Tuesday, August 31, 2010
Derek Jeter’s 2010 Actual vs. Projected Through August 30
Since Mel Hall mentioned this in an earlier thread and it was something I was planning to look at anyway, here’s how Derek Jeter’s 2010 year to date performance compares to his average projection heading into the season, pro-rated to his actual YTD playing time.
Difference is just the projected stat minus the actual stat. So if you look at the hits column, Jeter has had 18 fewer hits than projected, 15 of them singles. He’s also hit two fewer HRs and doubles than projected, and walked five fewer times. K rate is spot on and SB/CS is right there. He’s hit into one more DP than projected.
If we think of Jeter’s average projection as a baseline, we can look at his projection in terms of a binomial distribution of each component stat.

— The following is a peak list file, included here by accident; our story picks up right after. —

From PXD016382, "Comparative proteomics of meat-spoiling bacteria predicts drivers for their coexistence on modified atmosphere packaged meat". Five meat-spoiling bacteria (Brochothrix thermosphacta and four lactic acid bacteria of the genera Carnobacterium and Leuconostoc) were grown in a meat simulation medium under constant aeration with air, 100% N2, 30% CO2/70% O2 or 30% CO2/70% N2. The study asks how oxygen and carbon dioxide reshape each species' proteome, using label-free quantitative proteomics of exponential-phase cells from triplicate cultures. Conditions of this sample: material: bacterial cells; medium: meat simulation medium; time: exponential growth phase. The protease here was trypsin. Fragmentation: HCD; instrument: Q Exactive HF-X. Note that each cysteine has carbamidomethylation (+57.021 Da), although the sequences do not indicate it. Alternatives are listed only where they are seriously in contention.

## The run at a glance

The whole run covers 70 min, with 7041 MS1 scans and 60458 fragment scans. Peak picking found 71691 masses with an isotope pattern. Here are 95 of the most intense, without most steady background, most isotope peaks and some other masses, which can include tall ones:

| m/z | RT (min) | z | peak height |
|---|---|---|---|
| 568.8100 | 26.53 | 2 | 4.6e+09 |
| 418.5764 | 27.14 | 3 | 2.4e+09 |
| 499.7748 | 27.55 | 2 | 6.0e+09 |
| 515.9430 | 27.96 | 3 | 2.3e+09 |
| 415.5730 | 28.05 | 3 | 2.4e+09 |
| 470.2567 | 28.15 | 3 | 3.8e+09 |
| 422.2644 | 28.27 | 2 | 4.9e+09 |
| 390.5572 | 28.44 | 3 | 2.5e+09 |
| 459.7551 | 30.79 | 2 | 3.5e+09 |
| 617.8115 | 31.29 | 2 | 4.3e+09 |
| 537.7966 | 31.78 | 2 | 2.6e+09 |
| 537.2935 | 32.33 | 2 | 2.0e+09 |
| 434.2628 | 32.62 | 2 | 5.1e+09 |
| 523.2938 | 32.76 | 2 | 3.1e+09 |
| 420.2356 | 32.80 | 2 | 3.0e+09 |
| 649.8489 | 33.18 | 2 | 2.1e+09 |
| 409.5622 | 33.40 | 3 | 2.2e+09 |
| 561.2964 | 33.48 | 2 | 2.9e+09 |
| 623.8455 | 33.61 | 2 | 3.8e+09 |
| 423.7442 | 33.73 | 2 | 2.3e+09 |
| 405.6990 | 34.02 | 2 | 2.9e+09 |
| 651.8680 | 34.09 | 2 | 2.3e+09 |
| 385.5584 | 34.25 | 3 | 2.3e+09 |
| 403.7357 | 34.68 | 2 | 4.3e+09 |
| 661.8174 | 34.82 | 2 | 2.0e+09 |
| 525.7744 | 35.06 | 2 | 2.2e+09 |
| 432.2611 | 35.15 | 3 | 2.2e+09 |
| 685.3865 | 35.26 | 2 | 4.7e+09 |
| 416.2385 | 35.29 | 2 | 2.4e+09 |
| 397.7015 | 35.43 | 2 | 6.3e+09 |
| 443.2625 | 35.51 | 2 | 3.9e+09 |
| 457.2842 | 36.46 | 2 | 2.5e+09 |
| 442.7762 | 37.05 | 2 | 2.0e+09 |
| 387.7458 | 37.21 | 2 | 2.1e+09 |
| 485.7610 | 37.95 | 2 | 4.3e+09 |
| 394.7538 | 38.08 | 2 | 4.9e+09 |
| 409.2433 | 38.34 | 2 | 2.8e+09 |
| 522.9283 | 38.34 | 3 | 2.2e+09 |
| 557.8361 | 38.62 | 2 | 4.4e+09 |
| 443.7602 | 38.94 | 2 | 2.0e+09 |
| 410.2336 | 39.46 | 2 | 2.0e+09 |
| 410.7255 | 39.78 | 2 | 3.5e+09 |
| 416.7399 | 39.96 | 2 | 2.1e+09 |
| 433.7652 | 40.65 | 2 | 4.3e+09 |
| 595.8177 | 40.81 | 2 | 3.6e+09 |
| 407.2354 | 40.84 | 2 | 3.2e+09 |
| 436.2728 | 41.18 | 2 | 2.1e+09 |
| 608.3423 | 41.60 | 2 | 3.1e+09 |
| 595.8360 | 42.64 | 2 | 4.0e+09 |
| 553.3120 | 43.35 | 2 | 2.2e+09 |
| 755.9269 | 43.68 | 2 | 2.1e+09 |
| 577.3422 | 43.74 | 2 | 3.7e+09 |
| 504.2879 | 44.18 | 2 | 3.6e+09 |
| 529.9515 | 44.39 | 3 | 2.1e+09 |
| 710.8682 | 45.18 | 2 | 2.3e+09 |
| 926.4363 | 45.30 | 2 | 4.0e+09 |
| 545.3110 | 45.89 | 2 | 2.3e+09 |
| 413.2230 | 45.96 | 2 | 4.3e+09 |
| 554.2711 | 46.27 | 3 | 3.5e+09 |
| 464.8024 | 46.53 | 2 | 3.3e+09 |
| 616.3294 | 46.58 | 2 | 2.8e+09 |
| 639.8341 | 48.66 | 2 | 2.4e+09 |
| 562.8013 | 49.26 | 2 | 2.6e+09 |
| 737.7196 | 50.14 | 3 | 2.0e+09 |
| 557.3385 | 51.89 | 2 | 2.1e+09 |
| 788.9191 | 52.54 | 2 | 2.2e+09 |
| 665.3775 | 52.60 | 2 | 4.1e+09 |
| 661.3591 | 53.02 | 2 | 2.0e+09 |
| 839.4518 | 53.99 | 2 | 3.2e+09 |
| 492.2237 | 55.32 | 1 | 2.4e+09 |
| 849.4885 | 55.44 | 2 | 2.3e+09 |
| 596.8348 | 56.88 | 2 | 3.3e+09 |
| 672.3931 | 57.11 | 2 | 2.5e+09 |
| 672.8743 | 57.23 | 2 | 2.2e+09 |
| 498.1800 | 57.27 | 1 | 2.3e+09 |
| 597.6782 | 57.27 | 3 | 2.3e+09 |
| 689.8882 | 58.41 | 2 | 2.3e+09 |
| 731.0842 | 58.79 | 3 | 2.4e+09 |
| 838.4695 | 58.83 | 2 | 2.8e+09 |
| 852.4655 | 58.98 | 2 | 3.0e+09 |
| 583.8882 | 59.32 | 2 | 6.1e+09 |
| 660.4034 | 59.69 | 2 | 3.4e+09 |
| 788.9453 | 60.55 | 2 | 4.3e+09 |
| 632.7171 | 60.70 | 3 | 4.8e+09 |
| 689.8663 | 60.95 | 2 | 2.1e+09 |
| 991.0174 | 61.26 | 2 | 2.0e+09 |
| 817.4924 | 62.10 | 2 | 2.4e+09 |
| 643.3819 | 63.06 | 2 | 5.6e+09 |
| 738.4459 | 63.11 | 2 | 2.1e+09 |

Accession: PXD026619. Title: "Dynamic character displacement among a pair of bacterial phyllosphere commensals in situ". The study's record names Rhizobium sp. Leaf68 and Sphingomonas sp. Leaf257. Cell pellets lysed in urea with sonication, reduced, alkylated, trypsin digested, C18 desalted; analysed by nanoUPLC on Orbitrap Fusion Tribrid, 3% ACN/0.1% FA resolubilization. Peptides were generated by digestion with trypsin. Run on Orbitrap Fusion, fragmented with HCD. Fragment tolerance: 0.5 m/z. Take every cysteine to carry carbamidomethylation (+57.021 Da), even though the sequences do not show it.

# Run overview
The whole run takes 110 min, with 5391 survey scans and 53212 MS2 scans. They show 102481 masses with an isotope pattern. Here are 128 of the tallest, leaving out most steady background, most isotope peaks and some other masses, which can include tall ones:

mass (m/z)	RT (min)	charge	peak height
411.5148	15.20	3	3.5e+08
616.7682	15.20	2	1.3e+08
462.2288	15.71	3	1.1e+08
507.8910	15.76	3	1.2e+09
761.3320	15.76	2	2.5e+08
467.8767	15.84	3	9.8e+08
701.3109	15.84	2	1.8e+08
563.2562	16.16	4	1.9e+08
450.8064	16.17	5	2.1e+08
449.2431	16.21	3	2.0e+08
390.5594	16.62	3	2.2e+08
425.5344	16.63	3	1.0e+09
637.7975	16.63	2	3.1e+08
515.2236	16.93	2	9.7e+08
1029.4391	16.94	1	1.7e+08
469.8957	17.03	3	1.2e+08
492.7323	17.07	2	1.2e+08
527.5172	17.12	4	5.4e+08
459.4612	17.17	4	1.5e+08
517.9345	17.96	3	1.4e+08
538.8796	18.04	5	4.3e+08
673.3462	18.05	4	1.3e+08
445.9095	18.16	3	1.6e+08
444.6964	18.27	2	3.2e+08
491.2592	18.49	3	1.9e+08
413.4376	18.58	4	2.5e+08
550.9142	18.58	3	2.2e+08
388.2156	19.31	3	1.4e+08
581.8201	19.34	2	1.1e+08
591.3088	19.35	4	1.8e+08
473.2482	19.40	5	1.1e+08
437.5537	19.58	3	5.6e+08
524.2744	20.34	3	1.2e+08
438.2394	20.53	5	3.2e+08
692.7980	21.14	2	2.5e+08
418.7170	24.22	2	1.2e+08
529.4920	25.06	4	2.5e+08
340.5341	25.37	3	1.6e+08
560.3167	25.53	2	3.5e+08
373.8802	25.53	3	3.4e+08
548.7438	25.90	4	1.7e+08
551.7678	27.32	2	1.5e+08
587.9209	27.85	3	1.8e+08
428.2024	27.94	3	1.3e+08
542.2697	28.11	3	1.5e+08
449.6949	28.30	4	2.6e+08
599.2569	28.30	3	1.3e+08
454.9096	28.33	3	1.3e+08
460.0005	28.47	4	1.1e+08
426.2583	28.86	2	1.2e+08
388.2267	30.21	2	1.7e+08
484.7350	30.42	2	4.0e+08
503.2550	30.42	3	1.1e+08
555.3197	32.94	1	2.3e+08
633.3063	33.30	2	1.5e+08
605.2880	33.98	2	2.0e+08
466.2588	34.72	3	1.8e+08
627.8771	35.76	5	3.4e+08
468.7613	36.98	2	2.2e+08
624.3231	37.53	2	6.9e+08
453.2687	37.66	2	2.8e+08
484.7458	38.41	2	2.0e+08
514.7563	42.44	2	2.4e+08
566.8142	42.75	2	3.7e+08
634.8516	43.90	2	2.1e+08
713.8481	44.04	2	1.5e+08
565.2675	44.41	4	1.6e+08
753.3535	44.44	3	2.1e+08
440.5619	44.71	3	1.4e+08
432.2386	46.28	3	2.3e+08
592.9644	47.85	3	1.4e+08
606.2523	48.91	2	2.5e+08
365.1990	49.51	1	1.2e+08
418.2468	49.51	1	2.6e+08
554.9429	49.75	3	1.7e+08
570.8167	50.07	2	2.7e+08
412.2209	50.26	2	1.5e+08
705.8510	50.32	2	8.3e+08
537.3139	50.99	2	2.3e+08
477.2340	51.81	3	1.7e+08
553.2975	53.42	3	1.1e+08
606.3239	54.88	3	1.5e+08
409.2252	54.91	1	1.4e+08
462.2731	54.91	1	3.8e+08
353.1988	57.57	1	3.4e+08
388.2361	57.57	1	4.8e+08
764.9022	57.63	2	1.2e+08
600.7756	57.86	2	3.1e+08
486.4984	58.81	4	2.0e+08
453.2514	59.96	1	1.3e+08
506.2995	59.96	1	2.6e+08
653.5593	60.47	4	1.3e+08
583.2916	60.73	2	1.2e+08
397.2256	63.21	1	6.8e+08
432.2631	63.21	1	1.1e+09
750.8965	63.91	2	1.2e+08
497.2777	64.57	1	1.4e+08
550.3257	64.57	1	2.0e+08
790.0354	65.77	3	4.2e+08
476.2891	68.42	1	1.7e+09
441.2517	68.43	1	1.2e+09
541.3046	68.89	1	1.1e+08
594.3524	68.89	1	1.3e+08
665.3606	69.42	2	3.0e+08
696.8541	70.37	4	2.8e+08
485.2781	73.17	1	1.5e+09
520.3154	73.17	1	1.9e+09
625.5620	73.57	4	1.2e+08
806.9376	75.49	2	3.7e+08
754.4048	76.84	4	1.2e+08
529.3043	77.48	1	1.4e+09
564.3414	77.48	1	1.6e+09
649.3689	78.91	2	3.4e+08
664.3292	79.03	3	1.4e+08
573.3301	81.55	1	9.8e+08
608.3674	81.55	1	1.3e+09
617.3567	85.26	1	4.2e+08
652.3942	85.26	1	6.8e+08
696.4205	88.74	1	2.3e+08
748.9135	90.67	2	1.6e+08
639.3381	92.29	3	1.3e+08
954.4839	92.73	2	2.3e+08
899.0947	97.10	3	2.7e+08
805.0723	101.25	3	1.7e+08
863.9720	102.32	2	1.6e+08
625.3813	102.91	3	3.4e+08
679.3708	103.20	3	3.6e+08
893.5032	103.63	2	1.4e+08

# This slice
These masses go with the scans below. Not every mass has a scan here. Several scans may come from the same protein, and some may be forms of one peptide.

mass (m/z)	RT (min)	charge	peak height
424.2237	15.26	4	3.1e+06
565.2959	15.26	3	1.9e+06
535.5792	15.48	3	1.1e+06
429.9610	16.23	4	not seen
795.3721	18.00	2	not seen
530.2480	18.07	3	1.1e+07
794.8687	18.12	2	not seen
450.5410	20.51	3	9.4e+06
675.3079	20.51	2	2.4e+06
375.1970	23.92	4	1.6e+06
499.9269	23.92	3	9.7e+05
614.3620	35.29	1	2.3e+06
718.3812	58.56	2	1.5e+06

This is how I figure out my CAIRO percentile projections, although I also include a function to allocate playing time based on how a player’s projection looks (ie, a player who’s exceeding his projection will probably play more, a player who’s underperforming will play less). In this case since we’re looking at Jeter’s YTD performance, I’m holding the playing time constant.
As you can see, Jeter’s performance is within one standard deviation of his projection, albeit on the negative side.
So the question is probably whether or not those 18 missing hits and three missing extra base hits are the product of a decline in bat speed or just a representation of the fluctuation that can happen in a baseball season. Probably a bit of both, although perhaps the decline in bat speed is overstated somewhat by his actual results so far.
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